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The Missing Piece of Rheingold's Manifesto

by Simon Wiscombe

It is difficult not to be completely absorbed into the idea of a global network. The idea that there is an intelligence and an entity that lives within nature itself -- connecting the trees, the animals, and the earth itself. The idea that every living thing is absorbed into this interweaving higher consciousness is a hard one not to marvel at and not to compare to the current state of modern networking. However, this biological neural network serves equally as a warning as a sense of future endeavors. It warns of a dystopian network that could soon dominate the current social landscape and, in many cases, is already here.

Rheingold's, "Mobile and Open: A Manifesto," outlines what he believes to be the future strive of open and mobile networking. He yearns for a world in which people are free as both users and consumers, where there is an "open innovative commons," where people have the ability to create networks as they see fit, and where people have the, "freedom to associate information with places and things." While this list is far from complete (in the vein of his open beliefs, he asks others to contribute to these four principles), it serves as an interesting point of comparison for the network reflected in Avatar. It can easily be argued that the Avatar network nails all of these four points. So why, then, is Avatar much more of a warning than it is a promise of greener pastures?

The issue lies within a matter not discussed in Rheingold's manifesto. Rheingold, it seems, imagines an ideal utopian open network. He even highlights the lofty dream he conceives in the beginning (with perfectly good intentions). The difference with Avatar is that those who are live on this planet have no choice to participate. There exists no option to "opt out" of the neural network. Yes, it is possible that one of the Navi may decide not to connect their hair tentacles with any other, but societal life is so rooted to this idea of networking that it becomes almost impossible to not. We see this phenomenon happening with society as well. For those of us who use smart-phones, or those of us who are constantly connected through our laptops or through cloud computing, imagine trying to be productive without it. It becomes a seemingly impossible task. And this is the direction that society is headed. This isn't a phenomenon isolated to a specific industry of professionals either: both white and blue collar workers are connected by some sort of network, whether it be internet, radio, constant cell-phone access, satellite, or any other number of devices that connect us together and facilitate easy sharing of information. Information itself has become part of the commons, and private information is beginning to seep as well. It is this private information seep that Avatar presents as an accepted benefit, while Rheingold makes no mention.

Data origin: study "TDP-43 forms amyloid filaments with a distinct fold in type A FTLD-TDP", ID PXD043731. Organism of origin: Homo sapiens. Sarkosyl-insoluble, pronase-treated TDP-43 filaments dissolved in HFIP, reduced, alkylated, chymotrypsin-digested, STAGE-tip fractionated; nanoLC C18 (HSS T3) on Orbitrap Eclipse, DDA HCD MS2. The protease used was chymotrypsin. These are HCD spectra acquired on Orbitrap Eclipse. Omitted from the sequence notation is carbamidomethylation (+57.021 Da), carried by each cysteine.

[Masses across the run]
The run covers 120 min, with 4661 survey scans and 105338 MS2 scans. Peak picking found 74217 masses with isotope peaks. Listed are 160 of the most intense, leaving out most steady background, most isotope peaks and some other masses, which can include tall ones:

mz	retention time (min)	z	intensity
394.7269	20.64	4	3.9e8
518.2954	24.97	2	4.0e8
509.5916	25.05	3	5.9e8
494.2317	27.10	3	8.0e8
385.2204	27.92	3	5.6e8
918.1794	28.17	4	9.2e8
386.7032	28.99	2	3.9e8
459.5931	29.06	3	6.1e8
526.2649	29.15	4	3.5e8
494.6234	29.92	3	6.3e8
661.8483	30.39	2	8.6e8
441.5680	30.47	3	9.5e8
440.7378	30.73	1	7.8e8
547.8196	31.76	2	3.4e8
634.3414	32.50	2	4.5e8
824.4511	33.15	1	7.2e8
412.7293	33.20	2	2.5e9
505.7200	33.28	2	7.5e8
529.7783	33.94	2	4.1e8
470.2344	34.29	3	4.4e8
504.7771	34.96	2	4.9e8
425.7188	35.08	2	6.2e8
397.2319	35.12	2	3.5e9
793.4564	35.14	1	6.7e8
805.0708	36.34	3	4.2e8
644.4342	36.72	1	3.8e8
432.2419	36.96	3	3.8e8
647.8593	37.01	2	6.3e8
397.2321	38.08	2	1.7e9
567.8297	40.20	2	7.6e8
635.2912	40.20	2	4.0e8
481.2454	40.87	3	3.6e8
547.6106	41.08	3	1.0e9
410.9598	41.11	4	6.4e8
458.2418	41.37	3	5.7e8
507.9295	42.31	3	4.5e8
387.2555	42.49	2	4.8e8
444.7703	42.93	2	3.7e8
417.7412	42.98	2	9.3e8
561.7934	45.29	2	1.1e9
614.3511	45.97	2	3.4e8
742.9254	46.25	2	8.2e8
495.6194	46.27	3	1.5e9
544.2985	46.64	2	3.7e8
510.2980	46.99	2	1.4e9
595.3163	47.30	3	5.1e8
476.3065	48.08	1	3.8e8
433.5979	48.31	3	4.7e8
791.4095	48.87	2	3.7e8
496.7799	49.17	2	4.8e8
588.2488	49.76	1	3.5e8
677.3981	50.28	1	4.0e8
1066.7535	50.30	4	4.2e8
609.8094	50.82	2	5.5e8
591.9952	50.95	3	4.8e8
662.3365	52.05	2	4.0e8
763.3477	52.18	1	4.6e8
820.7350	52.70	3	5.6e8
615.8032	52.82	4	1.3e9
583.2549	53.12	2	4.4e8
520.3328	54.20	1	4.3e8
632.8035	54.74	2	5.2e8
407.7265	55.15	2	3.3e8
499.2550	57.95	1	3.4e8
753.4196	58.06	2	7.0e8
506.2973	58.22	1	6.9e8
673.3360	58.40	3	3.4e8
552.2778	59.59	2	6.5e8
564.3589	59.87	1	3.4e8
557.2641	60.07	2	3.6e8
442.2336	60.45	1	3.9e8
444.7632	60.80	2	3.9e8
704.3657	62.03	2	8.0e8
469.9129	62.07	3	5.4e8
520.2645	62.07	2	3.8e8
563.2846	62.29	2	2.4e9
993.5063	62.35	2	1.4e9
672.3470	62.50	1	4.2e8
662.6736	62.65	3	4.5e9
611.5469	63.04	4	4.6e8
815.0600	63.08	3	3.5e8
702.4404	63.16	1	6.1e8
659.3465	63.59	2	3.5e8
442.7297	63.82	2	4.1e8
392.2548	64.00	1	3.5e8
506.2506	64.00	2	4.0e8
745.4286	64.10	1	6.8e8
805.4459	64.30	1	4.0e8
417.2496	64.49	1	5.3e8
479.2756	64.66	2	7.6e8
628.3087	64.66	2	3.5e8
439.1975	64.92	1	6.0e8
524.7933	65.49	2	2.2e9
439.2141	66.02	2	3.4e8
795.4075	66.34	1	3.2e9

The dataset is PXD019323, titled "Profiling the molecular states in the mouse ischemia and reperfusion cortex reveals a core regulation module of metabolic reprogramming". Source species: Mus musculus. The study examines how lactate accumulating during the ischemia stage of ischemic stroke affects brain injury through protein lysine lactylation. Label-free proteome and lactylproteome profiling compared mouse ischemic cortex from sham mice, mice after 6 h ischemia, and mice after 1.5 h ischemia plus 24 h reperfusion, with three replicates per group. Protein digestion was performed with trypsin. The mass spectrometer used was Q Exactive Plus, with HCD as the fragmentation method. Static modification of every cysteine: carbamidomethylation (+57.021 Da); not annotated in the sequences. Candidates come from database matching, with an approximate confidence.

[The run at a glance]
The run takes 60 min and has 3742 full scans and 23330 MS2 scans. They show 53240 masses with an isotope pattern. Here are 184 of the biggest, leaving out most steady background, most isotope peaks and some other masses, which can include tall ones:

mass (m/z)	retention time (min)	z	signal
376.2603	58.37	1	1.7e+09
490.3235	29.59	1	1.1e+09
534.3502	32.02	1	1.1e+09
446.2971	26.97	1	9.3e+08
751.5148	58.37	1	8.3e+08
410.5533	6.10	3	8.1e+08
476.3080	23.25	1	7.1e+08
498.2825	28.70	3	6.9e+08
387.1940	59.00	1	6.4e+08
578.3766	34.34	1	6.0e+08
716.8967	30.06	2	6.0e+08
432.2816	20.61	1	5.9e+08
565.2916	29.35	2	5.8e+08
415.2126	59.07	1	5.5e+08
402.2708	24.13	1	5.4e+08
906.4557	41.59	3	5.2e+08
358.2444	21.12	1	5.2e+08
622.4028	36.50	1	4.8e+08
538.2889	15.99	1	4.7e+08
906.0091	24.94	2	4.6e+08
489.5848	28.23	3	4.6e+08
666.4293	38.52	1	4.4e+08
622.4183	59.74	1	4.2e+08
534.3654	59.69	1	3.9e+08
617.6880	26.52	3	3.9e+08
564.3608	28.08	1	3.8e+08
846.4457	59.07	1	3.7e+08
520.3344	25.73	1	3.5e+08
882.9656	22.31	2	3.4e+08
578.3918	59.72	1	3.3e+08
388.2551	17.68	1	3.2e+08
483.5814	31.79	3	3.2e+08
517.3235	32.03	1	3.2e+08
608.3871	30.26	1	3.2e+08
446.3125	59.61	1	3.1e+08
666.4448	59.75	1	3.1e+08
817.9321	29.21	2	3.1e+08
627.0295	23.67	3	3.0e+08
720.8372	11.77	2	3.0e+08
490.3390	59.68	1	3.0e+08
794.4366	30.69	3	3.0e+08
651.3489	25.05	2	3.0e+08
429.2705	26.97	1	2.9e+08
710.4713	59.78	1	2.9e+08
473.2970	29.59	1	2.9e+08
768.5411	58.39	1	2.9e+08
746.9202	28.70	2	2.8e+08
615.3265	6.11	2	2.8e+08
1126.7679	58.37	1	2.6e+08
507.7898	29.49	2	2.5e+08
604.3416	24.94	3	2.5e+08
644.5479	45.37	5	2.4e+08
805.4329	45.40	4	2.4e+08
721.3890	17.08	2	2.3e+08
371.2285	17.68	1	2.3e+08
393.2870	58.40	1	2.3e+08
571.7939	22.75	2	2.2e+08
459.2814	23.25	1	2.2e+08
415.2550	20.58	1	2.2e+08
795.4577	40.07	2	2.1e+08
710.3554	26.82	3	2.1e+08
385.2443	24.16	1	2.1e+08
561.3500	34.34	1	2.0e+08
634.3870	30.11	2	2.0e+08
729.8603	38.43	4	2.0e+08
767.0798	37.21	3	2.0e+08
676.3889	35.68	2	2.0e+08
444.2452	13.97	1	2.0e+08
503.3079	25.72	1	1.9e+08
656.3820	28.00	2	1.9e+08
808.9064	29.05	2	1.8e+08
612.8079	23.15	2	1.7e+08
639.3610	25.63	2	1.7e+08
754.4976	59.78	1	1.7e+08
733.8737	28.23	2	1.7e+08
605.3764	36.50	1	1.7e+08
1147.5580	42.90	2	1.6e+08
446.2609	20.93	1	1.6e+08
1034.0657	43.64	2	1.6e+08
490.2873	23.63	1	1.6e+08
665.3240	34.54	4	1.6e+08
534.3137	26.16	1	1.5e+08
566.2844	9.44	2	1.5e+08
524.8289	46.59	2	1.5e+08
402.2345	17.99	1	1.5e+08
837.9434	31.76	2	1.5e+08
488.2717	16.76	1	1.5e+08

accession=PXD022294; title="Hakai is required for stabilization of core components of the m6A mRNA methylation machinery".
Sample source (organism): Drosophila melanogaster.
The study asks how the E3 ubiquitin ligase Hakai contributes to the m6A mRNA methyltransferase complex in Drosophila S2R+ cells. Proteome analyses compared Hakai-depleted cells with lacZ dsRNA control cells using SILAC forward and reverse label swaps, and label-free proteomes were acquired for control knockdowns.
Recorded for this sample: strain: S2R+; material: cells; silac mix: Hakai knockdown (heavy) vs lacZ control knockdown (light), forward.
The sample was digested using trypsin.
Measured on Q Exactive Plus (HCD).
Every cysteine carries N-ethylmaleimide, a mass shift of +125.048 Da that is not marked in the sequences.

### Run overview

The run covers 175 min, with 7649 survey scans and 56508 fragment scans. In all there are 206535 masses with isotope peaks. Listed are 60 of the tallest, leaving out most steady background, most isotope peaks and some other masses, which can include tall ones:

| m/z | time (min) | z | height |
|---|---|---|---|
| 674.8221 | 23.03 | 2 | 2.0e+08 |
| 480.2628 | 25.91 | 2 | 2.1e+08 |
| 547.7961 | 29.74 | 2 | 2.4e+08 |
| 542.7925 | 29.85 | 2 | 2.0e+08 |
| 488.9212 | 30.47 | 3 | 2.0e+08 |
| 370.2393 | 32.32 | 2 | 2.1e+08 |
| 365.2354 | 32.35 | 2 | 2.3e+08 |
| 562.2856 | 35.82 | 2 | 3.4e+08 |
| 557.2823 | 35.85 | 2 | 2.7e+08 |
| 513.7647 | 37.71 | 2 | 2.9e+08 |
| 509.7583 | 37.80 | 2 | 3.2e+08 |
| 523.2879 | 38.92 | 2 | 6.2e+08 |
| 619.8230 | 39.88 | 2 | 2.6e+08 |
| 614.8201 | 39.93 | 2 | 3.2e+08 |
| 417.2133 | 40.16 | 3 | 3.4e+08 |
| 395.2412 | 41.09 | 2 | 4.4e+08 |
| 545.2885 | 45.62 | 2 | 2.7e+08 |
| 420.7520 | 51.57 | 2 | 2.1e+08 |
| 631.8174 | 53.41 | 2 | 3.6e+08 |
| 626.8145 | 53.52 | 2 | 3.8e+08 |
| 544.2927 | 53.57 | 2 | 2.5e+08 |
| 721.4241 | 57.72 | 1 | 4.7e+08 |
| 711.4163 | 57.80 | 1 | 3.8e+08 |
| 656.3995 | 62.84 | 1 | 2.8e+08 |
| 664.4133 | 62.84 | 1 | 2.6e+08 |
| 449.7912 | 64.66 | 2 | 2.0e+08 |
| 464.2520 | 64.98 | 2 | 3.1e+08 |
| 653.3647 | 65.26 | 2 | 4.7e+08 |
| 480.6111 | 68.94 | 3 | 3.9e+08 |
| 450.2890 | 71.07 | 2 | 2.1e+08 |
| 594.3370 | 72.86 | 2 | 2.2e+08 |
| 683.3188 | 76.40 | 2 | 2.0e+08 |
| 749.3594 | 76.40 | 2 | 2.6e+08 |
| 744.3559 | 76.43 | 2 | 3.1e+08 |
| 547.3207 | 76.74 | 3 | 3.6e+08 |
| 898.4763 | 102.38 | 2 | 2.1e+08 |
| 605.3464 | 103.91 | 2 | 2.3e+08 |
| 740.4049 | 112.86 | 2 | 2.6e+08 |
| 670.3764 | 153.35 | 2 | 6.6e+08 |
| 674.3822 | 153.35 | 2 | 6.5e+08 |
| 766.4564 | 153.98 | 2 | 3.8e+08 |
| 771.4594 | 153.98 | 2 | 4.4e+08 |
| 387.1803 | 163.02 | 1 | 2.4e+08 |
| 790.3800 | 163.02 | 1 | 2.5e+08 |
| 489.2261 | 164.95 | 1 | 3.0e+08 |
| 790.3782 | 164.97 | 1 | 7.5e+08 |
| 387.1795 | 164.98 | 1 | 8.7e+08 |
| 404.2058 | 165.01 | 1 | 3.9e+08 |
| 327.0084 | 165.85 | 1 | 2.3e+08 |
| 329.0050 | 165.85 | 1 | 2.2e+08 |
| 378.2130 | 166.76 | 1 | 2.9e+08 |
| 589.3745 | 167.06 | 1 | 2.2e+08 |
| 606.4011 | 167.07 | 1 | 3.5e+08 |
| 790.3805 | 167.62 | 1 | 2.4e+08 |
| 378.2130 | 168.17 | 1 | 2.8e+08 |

The problem, then, is not in Rheingold's manifesto, but in the idea of privatization of information, and whether this is still a moral value of modern society. In a discussion with peers the other day, we came across a revelation that might explain the current trend: our elders do not understand the technology well enough to know the dangers, we understand the technology, and are afraid of what it can do, while the youth, who have grown now knowing any different, accept it as a part of their lives. It is here where we must take pause and evaluate our outlook on private information. What information is important to us now? Is any information truly private? Is it worth protecting this privacy? And, most importantly, if we all finally shared who we really are, would anyone care?

Avatar, Fiber-Optics, and Information Access

The erotic beauty of fiber optic cables

from Avatar (2009)
Creator: James Cameron
Distributor: Twentieth Century Fox
Posted by Critical Commons Manager